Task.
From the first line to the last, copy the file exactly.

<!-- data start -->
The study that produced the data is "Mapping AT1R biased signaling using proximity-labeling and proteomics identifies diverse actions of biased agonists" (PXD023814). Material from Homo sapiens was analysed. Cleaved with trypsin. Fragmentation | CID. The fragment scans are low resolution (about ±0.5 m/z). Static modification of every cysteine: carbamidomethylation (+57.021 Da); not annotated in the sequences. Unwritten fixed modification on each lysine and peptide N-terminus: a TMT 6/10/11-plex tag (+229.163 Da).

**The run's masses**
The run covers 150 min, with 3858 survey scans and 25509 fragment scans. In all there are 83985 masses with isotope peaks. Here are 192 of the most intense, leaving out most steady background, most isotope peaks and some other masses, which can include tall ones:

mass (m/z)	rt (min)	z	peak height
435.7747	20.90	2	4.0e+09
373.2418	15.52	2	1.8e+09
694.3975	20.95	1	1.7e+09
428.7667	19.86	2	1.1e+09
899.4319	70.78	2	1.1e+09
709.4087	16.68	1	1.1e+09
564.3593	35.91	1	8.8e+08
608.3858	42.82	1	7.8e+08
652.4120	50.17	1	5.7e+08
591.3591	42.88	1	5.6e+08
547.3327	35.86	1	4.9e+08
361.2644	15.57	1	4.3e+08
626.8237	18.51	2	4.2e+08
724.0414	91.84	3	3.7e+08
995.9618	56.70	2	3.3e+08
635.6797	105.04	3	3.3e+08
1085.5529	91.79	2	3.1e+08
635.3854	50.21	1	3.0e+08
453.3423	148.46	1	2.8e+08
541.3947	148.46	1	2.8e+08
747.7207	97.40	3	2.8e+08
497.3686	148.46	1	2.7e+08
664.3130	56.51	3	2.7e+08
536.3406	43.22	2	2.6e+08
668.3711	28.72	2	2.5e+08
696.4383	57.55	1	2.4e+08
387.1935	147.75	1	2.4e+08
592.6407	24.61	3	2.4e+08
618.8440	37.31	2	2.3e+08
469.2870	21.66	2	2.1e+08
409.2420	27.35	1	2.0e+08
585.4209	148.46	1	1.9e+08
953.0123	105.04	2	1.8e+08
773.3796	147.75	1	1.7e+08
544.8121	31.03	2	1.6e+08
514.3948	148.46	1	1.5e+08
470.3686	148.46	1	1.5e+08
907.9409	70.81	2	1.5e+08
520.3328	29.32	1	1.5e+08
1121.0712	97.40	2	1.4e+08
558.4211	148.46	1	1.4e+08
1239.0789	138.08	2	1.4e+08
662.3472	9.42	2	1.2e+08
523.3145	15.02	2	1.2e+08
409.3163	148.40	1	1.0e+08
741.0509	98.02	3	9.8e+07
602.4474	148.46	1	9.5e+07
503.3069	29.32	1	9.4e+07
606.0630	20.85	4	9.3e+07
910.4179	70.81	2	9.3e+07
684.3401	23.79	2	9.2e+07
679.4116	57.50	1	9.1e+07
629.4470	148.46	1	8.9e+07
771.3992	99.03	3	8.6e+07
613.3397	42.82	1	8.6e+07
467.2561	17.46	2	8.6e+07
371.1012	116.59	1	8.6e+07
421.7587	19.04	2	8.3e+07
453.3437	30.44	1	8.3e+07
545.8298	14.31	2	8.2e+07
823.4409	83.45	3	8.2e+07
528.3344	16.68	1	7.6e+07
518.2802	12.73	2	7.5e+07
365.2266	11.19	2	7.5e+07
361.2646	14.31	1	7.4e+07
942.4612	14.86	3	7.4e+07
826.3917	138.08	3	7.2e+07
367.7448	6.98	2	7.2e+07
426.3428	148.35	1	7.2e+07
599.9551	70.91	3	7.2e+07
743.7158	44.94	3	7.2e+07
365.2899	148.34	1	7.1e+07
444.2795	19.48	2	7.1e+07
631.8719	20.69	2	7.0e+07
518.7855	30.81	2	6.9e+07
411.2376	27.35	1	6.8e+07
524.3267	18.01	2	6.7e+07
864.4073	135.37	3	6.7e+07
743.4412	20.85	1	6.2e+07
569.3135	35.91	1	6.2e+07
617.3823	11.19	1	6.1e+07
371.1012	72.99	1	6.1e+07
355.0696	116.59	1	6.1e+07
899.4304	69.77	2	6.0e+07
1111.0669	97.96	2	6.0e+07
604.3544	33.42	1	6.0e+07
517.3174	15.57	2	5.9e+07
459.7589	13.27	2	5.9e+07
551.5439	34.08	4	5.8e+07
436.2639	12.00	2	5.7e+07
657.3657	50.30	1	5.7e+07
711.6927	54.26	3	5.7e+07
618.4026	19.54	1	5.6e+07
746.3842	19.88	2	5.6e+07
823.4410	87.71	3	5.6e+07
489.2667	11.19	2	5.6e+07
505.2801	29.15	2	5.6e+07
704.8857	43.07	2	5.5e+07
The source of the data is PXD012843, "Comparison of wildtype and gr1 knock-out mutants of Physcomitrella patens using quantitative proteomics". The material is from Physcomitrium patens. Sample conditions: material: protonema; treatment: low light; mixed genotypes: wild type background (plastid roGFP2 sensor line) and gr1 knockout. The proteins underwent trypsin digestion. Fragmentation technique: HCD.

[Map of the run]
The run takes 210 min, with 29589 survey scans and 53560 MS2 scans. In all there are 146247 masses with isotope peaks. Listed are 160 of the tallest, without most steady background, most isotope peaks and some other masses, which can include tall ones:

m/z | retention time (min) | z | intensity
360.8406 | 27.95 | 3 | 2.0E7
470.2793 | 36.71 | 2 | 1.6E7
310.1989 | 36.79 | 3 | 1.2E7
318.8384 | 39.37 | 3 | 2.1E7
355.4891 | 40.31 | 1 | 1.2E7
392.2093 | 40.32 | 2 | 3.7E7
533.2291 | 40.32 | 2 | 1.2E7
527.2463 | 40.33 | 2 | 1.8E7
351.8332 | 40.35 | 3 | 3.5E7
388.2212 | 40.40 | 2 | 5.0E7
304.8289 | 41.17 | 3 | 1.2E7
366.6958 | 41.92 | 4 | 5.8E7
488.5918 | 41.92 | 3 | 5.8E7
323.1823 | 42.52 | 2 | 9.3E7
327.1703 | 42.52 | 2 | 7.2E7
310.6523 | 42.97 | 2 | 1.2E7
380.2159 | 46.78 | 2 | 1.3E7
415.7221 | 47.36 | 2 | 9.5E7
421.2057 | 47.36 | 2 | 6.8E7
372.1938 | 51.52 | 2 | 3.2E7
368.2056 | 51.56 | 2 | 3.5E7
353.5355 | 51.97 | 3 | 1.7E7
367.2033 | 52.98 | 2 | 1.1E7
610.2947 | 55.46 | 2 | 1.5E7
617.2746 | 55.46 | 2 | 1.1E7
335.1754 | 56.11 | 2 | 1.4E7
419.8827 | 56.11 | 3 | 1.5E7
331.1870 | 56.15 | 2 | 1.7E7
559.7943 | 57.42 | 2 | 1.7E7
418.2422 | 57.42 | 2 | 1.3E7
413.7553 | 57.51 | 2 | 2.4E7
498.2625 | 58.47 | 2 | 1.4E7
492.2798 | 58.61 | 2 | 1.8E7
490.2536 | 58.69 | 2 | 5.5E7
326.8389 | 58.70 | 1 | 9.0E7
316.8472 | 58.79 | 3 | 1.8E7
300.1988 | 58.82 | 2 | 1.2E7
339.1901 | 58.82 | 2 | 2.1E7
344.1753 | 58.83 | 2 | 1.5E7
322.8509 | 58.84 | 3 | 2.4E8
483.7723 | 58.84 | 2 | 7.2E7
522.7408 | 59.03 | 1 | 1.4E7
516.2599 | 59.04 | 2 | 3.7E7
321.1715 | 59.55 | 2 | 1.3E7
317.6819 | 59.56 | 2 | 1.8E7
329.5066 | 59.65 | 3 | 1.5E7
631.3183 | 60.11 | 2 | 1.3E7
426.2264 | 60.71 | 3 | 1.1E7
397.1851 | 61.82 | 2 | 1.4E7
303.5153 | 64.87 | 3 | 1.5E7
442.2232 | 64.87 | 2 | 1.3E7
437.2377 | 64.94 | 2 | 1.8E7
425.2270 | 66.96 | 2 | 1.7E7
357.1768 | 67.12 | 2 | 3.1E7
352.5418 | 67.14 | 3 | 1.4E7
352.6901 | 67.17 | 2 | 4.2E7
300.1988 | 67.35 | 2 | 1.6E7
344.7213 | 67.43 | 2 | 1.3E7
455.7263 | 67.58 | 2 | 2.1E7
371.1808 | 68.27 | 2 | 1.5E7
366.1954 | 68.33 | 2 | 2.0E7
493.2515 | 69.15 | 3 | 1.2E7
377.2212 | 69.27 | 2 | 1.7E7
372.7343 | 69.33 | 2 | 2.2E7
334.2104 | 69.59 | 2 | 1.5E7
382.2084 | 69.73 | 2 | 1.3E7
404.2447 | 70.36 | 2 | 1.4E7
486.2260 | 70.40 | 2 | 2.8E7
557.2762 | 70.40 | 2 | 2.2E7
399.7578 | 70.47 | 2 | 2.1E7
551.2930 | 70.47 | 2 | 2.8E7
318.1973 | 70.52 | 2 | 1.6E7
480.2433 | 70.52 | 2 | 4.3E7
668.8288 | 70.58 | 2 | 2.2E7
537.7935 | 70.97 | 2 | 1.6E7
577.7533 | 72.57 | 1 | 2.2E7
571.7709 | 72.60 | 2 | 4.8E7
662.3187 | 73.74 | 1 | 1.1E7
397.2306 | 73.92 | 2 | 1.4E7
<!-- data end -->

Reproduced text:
The study that produced the data is "Mapping AT1R biased signaling using proximity-labeling and proteomics identifies diverse actions of biased agonists" (PXD023814). Material from Homo sapiens was analysed. Cleaved with trypsin. Fragmentation | CID. The fragment scans are low resolution (about ±0.5 m/z). Static modification of every cysteine: carbamidomethylation (+57.021 Da); not annotated in the sequences. Unwritten fixed modification on each lysine and peptide N-terminus: a TMT 6/10/11-plex tag (+229.163 Da).

**The run's masses**
The run covers 150 min, with 3858 survey scans and 25509 fragment scans. In all there are 83985 masses with isotope peaks. Here are 192 of the most intense, leaving out most steady background, most isotope peaks and some other masses, which can include tall ones:

mass (m/z)	rt (min)	z	peak height
435.7747	20.90	2	4.0e+09
373.2418	15.52	2	1.8e+09
694.3975	20.95	1	1.7e+09
428.7667	19.86	2	1.1e+09
899.4319	70.78	2	1.1e+09
709.4087	16.68	1	1.1e+09
564.3593	35.91	1	8.8e+08
608.3858	42.82	1	7.8e+08
652.4120	50.17	1	5.7e+08
591.3591	42.88	1	5.6e+08
547.3327	35.86	1	4.9e+08
361.2644	15.57	1	4.3e+08
626.8237	18.51	2	4.2e+08
724.0414	91.84	3	3.7e+08
995.9618	56.70	2	3.3e+08
635.6797	105.04	3	3.3e+08
1085.5529	91.79	2	3.1e+08
635.3854	50.21	1	3.0e+08
453.3423	148.46	1	2.8e+08
541.3947	148.46	1	2.8e+08
747.7207	97.40	3	2.8e+08
497.3686	148.46	1	2.7e+08
664.3130	56.51	3	2.7e+08
536.3406	43.22	2	2.6e+08
668.3711	28.72	2	2.5e+08
696.4383	57.55	1	2.4e+08
387.1935	147.75	1	2.4e+08
592.6407	24.61	3	2.4e+08
618.8440	37.31	2	2.3e+08
469.2870	21.66	2	2.1e+08
409.2420	27.35	1	2.0e+08
585.4209	148.46	1	1.9e+08
953.0123	105.04	2	1.8e+08
773.3796	147.75	1	1.7e+08
544.8121	31.03	2	1.6e+08
514.3948	148.46	1	1.5e+08
470.3686	148.46	1	1.5e+08
907.9409	70.81	2	1.5e+08
520.3328	29.32	1	1.5e+08
1121.0712	97.40	2	1.4e+08
558.4211	148.46	1	1.4e+08
1239.0789	138.08	2	1.4e+08
662.3472	9.42	2	1.2e+08
523.3145	15.02	2	1.2e+08
409.3163	148.40	1	1.0e+08
741.0509	98.02	3	9.8e+07
602.4474	148.46	1	9.5e+07
503.3069	29.32	1	9.4e+07
606.0630	20.85	4	9.3e+07
910.4179	70.81	2	9.3e+07
684.3401	23.79	2	9.2e+07
679.4116	57.50	1	9.1e+07
629.4470	148.46	1	8.9e+07
771.3992	99.03	3	8.6e+07
613.3397	42.82	1	8.6e+07
467.2561	17.46	2	8.6e+07
371.1012	116.59	1	8.6e+07
421.7587	19.04	2	8.3e+07
453.3437	30.44	1	8.3e+07
545.8298	14.31	2	8.2e+07
823.4409	83.45	3	8.2e+07
528.3344	16.68	1	7.6e+07
518.2802	12.73	2	7.5e+07
365.2266	11.19	2	7.5e+07
361.2646	14.31	1	7.4e+07
942.4612	14.86	3	7.4e+07
826.3917	138.08	3	7.2e+07
367.7448	6.98	2	7.2e+07
426.3428	148.35	1	7.2e+07
599.9551	70.91	3	7.2e+07
743.7158	44.94	3	7.2e+07
365.2899	148.34	1	7.1e+07
444.2795	19.48	2	7.1e+07
631.8719	20.69	2	7.0e+07
518.7855	30.81	2	6.9e+07
411.2376	27.35	1	6.8e+07
524.3267	18.01	2	6.7e+07
864.4073	135.37	3	6.7e+07
743.4412	20.85	1	6.2e+07
569.3135	35.91	1	6.2e+07
617.3823	11.19	1	6.1e+07
371.1012	72.99	1	6.1e+07
355.0696	116.59	1	6.1e+07
899.4304	69.77	2	6.0e+07
1111.0669	97.96	2	6.0e+07
604.3544	33.42	1	6.0e+07
517.3174	15.57	2	5.9e+07
459.7589	13.27	2	5.9e+07
551.5439	34.08	4	5.8e+07
436.2639	12.00	2	5.7e+07
657.3657	50.30	1	5.7e+07
711.6927	54.26	3	5.7e+07
618.4026	19.54	1	5.6e+07
746.3842	19.88	2	5.6e+07
823.4410	87.71	3	5.6e+07
489.2667	11.19	2	5.6e+07
505.2801	29.15	2	5.6e+07
704.8857	43.07	2	5.5e+07
The source of the data is PXD012843, "Comparison of wildtype and gr1 knock-out mutants of Physcomitrella patens using quantitative proteomics". The material is from Physcomitrium patens. Sample conditions: material: protonema; treatment: low light; mixed genotypes: wild type background (plastid roGFP2 sensor line) and gr1 knockout. The proteins underwent trypsin digestion. Fragmentation technique: HCD.

[Map of the run]
The run takes 210 min, with 29589 survey scans and 53560 MS2 scans. In all there are 146247 masses with isotope peaks. Listed are 160 of the tallest, without most steady background, most isotope peaks and some other masses, which can include tall ones:

m/z | retention time (min) | z | intensity
360.8406 | 27.95 | 3 | 2.0E7
470.2793 | 36.71 | 2 | 1.6E7
310.1989 | 36.79 | 3 | 1.2E7
318.8384 | 39.37 | 3 | 2.1E7
355.4891 | 40.31 | 1 | 1.2E7
392.2093 | 40.32 | 2 | 3.7E7
533.2291 | 40.32 | 2 | 1.2E7
527.2463 | 40.33 | 2 | 1.8E7
351.8332 | 40.35 | 3 | 3.5E7
388.2212 | 40.40 | 2 | 5.0E7
304.8289 | 41.17 | 3 | 1.2E7
366.6958 | 41.92 | 4 | 5.8E7
488.5918 | 41.92 | 3 | 5.8E7
323.1823 | 42.52 | 2 | 9.3E7
327.1703 | 42.52 | 2 | 7.2E7
310.6523 | 42.97 | 2 | 1.2E7
380.2159 | 46.78 | 2 | 1.3E7
415.7221 | 47.36 | 2 | 9.5E7
421.2057 | 47.36 | 2 | 6.8E7
372.1938 | 51.52 | 2 | 3.2E7
368.2056 | 51.56 | 2 | 3.5E7
353.5355 | 51.97 | 3 | 1.7E7
367.2033 | 52.98 | 2 | 1.1E7
610.2947 | 55.46 | 2 | 1.5E7
617.2746 | 55.46 | 2 | 1.1E7
335.1754 | 56.11 | 2 | 1.4E7
419.8827 | 56.11 | 3 | 1.5E7
331.1870 | 56.15 | 2 | 1.7E7
559.7943 | 57.42 | 2 | 1.7E7
418.2422 | 57.42 | 2 | 1.3E7
413.7553 | 57.51 | 2 | 2.4E7
498.2625 | 58.47 | 2 | 1.4E7
492.2798 | 58.61 | 2 | 1.8E7
490.2536 | 58.69 | 2 | 5.5E7
326.8389 | 58.70 | 1 | 9.0E7
316.8472 | 58.79 | 3 | 1.8E7
300.1988 | 58.82 | 2 | 1.2E7
339.1901 | 58.82 | 2 | 2.1E7
344.1753 | 58.83 | 2 | 1.5E7
322.8509 | 58.84 | 3 | 2.4E8
483.7723 | 58.84 | 2 | 7.2E7
522.7408 | 59.03 | 1 | 1.4E7
516.2599 | 59.04 | 2 | 3.7E7
321.1715 | 59.55 | 2 | 1.3E7
317.6819 | 59.56 | 2 | 1.8E7
329.5066 | 59.65 | 3 | 1.5E7
631.3183 | 60.11 | 2 | 1.3E7
426.2264 | 60.71 | 3 | 1.1E7
397.1851 | 61.82 | 2 | 1.4E7
303.5153 | 64.87 | 3 | 1.5E7
442.2232 | 64.87 | 2 | 1.3E7
437.2377 | 64.94 | 2 | 1.8E7
425.2270 | 66.96 | 2 | 1.7E7
357.1768 | 67.12 | 2 | 3.1E7
352.5418 | 67.14 | 3 | 1.4E7
352.6901 | 67.17 | 2 | 4.2E7
300.1988 | 67.35 | 2 | 1.6E7
344.7213 | 67.43 | 2 | 1.3E7
455.7263 | 67.58 | 2 | 2.1E7
371.1808 | 68.27 | 2 | 1.5E7
366.1954 | 68.33 | 2 | 2.0E7
493.2515 | 69.15 | 3 | 1.2E7
377.2212 | 69.27 | 2 | 1.7E7
372.7343 | 69.33 | 2 | 2.2E7
334.2104 | 69.59 | 2 | 1.5E7
382.2084 | 69.73 | 2 | 1.3E7
404.2447 | 70.36 | 2 | 1.4E7
486.2260 | 70.40 | 2 | 2.8E7
557.2762 | 70.40 | 2 | 2.2E7
399.7578 | 70.47 | 2 | 2.1E7
551.2930 | 70.47 | 2 | 2.8E7
318.1973 | 70.52 | 2 | 1.6E7
480.2433 | 70.52 | 2 | 4.3E7
668.8288 | 70.58 | 2 | 2.2E7
537.7935 | 70.97 | 2 | 1.6E7
577.7533 | 72.57 | 1 | 2.2E7
571.7709 | 72.60 | 2 | 4.8E7
662.3187 | 73.74 | 1 | 1.1E7
397.2306 | 73.92 | 2 | 1.4E7